*Chenying Liu*

The square root of two is infamous in the history of mathematics as Pythagoras’ Constant or the ‘number that got a guy killed’ (if you don’t know the story, I strongly encourage you to check it out here), but that isn’t the subject of this article. Instead, I’m going to convince you that the cube root of two has a double personality as a bringer of death and an angel, making it just as interesting as it’s better-known sibling…

Our story begins in the 5th Century BC, on a pearl of an island in the Mediterranean. The people of Delos were happily enjoying their slice of paradise until disaster struck. A deadly plague arrived on the island and within a few short weeks it mercilessly destroyed thousands of lives (unfortunately in 2022, we are experiencing a plague once again). Panic spread and people began to believe that the catastrophe had been sent by the sun god, Apollo, in an act of revenge. He intended to punish those who had offended him in his many and various roles as the god of the sun, light, truth, music, poetry, and healing (a rather versatile god shall we say…).

What were the residents to do? Their first idea was to go to the Temple of Apollo to pray for forgiveness. The high priestess Pythia, also known as the Oracle of Delphi, responded to their plea and proclaimed that to curb the plague, they must double the size of the god’s altar. The altar, which held mysterious power, stood 10 feet tall and had ornate carvings. It was in the shape of a regular cube, so doubling the size to be rid of the deadly disease sounded like a reasonably good deal and the Delians readily agreed. But alas, if only it were so easy!

First, they doubled each side of the altar, which resulted in a volume eight times larger. That just wouldn’t do. Next, they tried to extend the altar on one side only, but that changed its shape, distorting into a cuboid. No matter what they attempted, Apollo’s anger – and therefore the plague – raged on. Having done all they could, the Delians desperately turned to Plato. The famous philosopher was their last hope.

Initially, Plato and his students didn’t think the task was very difficult. As the nature of doubling the area of a square was to find the square root of two, they hypothesised that doubling the volume of a cube could be done in a similar way. (For instructions on how to solve the first problem of doubling a square, see the diagram below.) Plato and his students attempted to double the cube in a similar way, but to no avail.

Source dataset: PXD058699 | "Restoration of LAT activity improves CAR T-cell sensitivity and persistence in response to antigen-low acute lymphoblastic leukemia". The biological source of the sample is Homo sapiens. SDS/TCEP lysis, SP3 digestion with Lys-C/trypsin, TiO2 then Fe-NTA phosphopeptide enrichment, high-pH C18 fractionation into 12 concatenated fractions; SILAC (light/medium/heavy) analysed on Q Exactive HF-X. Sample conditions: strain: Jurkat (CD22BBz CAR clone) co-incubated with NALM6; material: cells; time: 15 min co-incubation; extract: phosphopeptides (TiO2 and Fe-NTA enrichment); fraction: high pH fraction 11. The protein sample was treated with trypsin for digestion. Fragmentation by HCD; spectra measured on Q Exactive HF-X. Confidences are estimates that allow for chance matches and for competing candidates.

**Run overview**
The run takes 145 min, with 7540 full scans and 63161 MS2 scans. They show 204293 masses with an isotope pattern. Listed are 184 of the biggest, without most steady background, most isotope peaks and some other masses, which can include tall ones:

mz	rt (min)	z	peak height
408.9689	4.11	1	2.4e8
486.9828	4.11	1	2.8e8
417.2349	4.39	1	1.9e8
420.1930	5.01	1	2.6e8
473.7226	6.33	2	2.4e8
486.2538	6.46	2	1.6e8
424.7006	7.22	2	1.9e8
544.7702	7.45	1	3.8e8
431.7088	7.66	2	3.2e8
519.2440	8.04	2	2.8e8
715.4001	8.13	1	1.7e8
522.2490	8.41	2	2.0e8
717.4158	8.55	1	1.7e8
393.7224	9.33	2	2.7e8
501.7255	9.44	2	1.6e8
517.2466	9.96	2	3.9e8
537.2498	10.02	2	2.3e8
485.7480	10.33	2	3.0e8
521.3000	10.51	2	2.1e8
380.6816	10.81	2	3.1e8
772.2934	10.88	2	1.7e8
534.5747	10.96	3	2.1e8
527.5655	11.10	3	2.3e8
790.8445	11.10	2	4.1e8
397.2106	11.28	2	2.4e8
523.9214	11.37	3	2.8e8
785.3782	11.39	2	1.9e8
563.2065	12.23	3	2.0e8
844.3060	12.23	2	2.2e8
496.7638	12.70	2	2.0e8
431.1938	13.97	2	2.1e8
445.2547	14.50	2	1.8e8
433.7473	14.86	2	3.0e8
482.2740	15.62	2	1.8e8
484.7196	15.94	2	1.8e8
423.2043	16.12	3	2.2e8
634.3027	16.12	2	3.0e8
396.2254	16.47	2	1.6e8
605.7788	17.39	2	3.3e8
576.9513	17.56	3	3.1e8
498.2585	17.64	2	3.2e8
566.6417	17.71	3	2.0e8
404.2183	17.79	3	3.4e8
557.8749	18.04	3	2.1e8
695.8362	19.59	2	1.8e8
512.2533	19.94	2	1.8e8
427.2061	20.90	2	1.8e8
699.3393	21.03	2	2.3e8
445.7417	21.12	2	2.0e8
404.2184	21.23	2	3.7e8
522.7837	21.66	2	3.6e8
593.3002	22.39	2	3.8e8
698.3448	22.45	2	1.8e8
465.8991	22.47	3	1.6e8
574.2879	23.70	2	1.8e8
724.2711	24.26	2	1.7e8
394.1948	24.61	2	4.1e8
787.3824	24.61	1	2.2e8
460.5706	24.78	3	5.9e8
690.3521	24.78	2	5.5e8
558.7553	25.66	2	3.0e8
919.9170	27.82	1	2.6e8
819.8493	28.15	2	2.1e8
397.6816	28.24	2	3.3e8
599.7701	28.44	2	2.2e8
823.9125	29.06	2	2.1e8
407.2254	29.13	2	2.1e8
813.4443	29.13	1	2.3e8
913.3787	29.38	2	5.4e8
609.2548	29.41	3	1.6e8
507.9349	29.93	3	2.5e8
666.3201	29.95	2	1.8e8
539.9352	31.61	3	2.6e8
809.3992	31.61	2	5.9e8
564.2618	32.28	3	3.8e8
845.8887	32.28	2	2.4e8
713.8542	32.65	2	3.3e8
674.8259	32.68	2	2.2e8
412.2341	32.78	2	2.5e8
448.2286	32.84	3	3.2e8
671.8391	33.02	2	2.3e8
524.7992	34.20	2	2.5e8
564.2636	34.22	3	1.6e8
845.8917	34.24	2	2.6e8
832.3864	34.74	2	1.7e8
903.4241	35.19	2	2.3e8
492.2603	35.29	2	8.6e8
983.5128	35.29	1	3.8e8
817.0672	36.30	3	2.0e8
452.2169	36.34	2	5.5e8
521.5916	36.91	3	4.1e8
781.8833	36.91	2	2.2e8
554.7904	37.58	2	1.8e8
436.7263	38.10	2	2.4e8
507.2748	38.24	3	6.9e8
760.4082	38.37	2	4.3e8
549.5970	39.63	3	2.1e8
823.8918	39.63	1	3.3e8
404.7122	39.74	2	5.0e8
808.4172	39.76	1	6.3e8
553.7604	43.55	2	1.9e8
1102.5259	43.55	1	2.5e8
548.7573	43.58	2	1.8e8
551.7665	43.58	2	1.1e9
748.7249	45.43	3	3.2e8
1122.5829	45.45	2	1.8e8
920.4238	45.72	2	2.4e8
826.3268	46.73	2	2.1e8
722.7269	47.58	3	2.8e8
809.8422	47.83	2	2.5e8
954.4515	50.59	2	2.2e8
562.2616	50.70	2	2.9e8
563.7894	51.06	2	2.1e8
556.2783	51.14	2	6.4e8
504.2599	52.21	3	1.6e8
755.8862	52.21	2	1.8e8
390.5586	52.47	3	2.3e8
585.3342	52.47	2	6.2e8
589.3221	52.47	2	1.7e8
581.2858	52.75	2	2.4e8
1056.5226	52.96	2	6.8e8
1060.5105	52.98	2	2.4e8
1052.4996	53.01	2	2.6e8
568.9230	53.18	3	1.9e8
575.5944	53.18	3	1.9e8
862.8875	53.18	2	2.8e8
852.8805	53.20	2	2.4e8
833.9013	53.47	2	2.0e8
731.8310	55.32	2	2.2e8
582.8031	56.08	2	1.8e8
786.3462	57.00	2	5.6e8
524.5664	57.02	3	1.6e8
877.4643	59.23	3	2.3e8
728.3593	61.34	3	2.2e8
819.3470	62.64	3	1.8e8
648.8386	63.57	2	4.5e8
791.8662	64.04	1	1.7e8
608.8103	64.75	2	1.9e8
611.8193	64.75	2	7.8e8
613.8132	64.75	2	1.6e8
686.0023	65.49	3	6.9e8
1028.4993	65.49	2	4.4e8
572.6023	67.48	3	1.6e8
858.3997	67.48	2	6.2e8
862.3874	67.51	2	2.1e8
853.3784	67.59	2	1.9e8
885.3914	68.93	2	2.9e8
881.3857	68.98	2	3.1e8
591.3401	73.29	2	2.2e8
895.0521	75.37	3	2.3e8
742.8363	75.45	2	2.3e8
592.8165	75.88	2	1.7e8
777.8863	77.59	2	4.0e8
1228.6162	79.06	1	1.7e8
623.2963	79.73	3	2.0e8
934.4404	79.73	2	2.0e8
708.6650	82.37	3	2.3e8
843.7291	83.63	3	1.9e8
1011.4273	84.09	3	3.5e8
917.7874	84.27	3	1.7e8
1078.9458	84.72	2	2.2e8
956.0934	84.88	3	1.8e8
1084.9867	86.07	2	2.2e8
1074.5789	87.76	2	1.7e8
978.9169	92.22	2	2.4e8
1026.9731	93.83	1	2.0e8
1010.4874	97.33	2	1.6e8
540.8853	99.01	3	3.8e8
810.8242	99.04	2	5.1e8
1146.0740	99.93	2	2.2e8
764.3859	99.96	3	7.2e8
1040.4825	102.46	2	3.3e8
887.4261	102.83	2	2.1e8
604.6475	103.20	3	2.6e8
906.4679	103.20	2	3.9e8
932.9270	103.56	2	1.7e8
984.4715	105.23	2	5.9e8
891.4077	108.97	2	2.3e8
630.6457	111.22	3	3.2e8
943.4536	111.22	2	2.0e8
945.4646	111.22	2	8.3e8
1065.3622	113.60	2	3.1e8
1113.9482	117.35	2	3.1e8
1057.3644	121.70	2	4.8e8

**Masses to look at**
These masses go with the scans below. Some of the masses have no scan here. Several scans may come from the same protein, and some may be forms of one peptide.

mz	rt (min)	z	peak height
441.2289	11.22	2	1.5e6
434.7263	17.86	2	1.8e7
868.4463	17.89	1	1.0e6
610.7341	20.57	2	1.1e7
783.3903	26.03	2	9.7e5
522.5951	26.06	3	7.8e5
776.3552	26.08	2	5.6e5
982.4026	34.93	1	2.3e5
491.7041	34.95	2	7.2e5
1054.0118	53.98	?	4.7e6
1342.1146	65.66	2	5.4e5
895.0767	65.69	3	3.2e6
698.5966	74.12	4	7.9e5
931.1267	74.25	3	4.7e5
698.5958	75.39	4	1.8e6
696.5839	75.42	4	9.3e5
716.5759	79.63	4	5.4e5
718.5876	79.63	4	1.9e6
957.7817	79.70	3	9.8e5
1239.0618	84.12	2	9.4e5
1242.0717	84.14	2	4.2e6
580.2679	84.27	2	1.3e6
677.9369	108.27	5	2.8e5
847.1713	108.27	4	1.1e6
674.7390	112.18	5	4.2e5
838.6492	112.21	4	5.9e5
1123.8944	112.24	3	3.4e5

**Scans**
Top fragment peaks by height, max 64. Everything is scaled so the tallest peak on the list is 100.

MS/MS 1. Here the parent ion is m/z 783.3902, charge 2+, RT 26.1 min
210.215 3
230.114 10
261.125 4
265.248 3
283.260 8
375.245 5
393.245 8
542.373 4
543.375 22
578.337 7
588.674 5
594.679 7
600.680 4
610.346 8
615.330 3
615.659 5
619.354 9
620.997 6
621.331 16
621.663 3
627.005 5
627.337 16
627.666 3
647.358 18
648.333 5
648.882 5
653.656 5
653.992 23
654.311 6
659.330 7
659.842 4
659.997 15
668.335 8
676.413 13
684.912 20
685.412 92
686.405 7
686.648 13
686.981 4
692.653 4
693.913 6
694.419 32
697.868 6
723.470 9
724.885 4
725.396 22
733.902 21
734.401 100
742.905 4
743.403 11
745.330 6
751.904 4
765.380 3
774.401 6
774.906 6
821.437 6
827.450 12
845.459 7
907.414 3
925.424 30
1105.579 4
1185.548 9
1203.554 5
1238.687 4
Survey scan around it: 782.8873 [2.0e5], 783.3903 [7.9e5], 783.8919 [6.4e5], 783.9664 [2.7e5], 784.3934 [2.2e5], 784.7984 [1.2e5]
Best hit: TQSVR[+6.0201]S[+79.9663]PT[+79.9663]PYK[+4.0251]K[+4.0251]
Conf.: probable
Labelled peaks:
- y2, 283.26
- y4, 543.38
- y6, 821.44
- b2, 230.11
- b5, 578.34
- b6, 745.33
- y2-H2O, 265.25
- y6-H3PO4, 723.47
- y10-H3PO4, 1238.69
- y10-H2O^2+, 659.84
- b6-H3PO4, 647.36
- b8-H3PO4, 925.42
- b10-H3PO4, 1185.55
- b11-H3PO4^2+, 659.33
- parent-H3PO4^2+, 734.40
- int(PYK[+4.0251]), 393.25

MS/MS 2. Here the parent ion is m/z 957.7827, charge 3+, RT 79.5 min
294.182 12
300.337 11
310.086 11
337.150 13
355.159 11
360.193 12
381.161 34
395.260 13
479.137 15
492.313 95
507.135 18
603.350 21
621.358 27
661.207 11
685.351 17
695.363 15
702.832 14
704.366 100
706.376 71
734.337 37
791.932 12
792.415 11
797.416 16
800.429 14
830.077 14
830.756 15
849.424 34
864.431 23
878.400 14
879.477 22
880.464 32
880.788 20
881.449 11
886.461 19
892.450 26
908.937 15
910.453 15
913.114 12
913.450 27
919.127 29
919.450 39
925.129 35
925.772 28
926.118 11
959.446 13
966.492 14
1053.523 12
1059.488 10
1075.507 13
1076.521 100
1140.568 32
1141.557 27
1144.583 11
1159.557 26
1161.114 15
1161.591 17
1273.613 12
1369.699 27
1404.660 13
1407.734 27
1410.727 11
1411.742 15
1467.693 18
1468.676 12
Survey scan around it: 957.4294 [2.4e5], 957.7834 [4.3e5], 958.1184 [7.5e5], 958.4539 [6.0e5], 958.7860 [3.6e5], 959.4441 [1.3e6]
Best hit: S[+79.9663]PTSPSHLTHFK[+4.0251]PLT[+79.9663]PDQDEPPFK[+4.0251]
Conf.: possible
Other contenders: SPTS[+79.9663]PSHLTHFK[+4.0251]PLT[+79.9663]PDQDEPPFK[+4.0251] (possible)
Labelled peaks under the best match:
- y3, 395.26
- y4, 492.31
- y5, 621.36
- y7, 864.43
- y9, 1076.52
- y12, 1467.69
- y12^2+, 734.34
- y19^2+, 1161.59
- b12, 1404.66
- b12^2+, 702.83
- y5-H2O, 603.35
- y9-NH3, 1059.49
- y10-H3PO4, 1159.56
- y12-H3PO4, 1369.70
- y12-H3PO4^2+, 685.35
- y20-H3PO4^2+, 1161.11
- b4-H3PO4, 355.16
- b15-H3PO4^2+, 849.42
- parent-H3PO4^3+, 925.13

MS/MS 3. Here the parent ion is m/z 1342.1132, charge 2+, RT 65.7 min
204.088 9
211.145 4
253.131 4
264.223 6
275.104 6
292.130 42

The problem was that Plato was too optimistic in thinking he could solve the problem using only pure geometry. Indeed, he continued to study it for many years, but just like the residents of Delos, he could not find a solution. In fact, the problem of doubling the volume of a cube went on to become one of the three classical geometric problems of Ancient Greece (with the other two being angle trisection and the squaring of a circle). To quote Plato:

It must be supposed, not that the god specially wished the problem solved, but he would have the Greeks desist from war and wickedness and cultivate the Muses, so that, their passions being assuaged by philosophy and mathematics, they might live in innocent and mutually helpful intercourse with one another.

Plato was remarkably clever in understanding the intention of Apollo. The problem remained unsolved until 1873 when Pierre Wantzel proved that the cube root of two is not constructible using an unmarked straight-edge and compass – the tools with which Plato himself was working. However, this doesn’t mean that the problem cannot be solved geometrically via an alternative method. So my question to you is thus: how can you construct the cube root of two using only the tools of geometry? Have a think for yourself first and then check out the next article in the series to see how it’s done!

[…] the first article we discussed the legend behind the cube root of two through its links to Apollo and Plato. Do you […]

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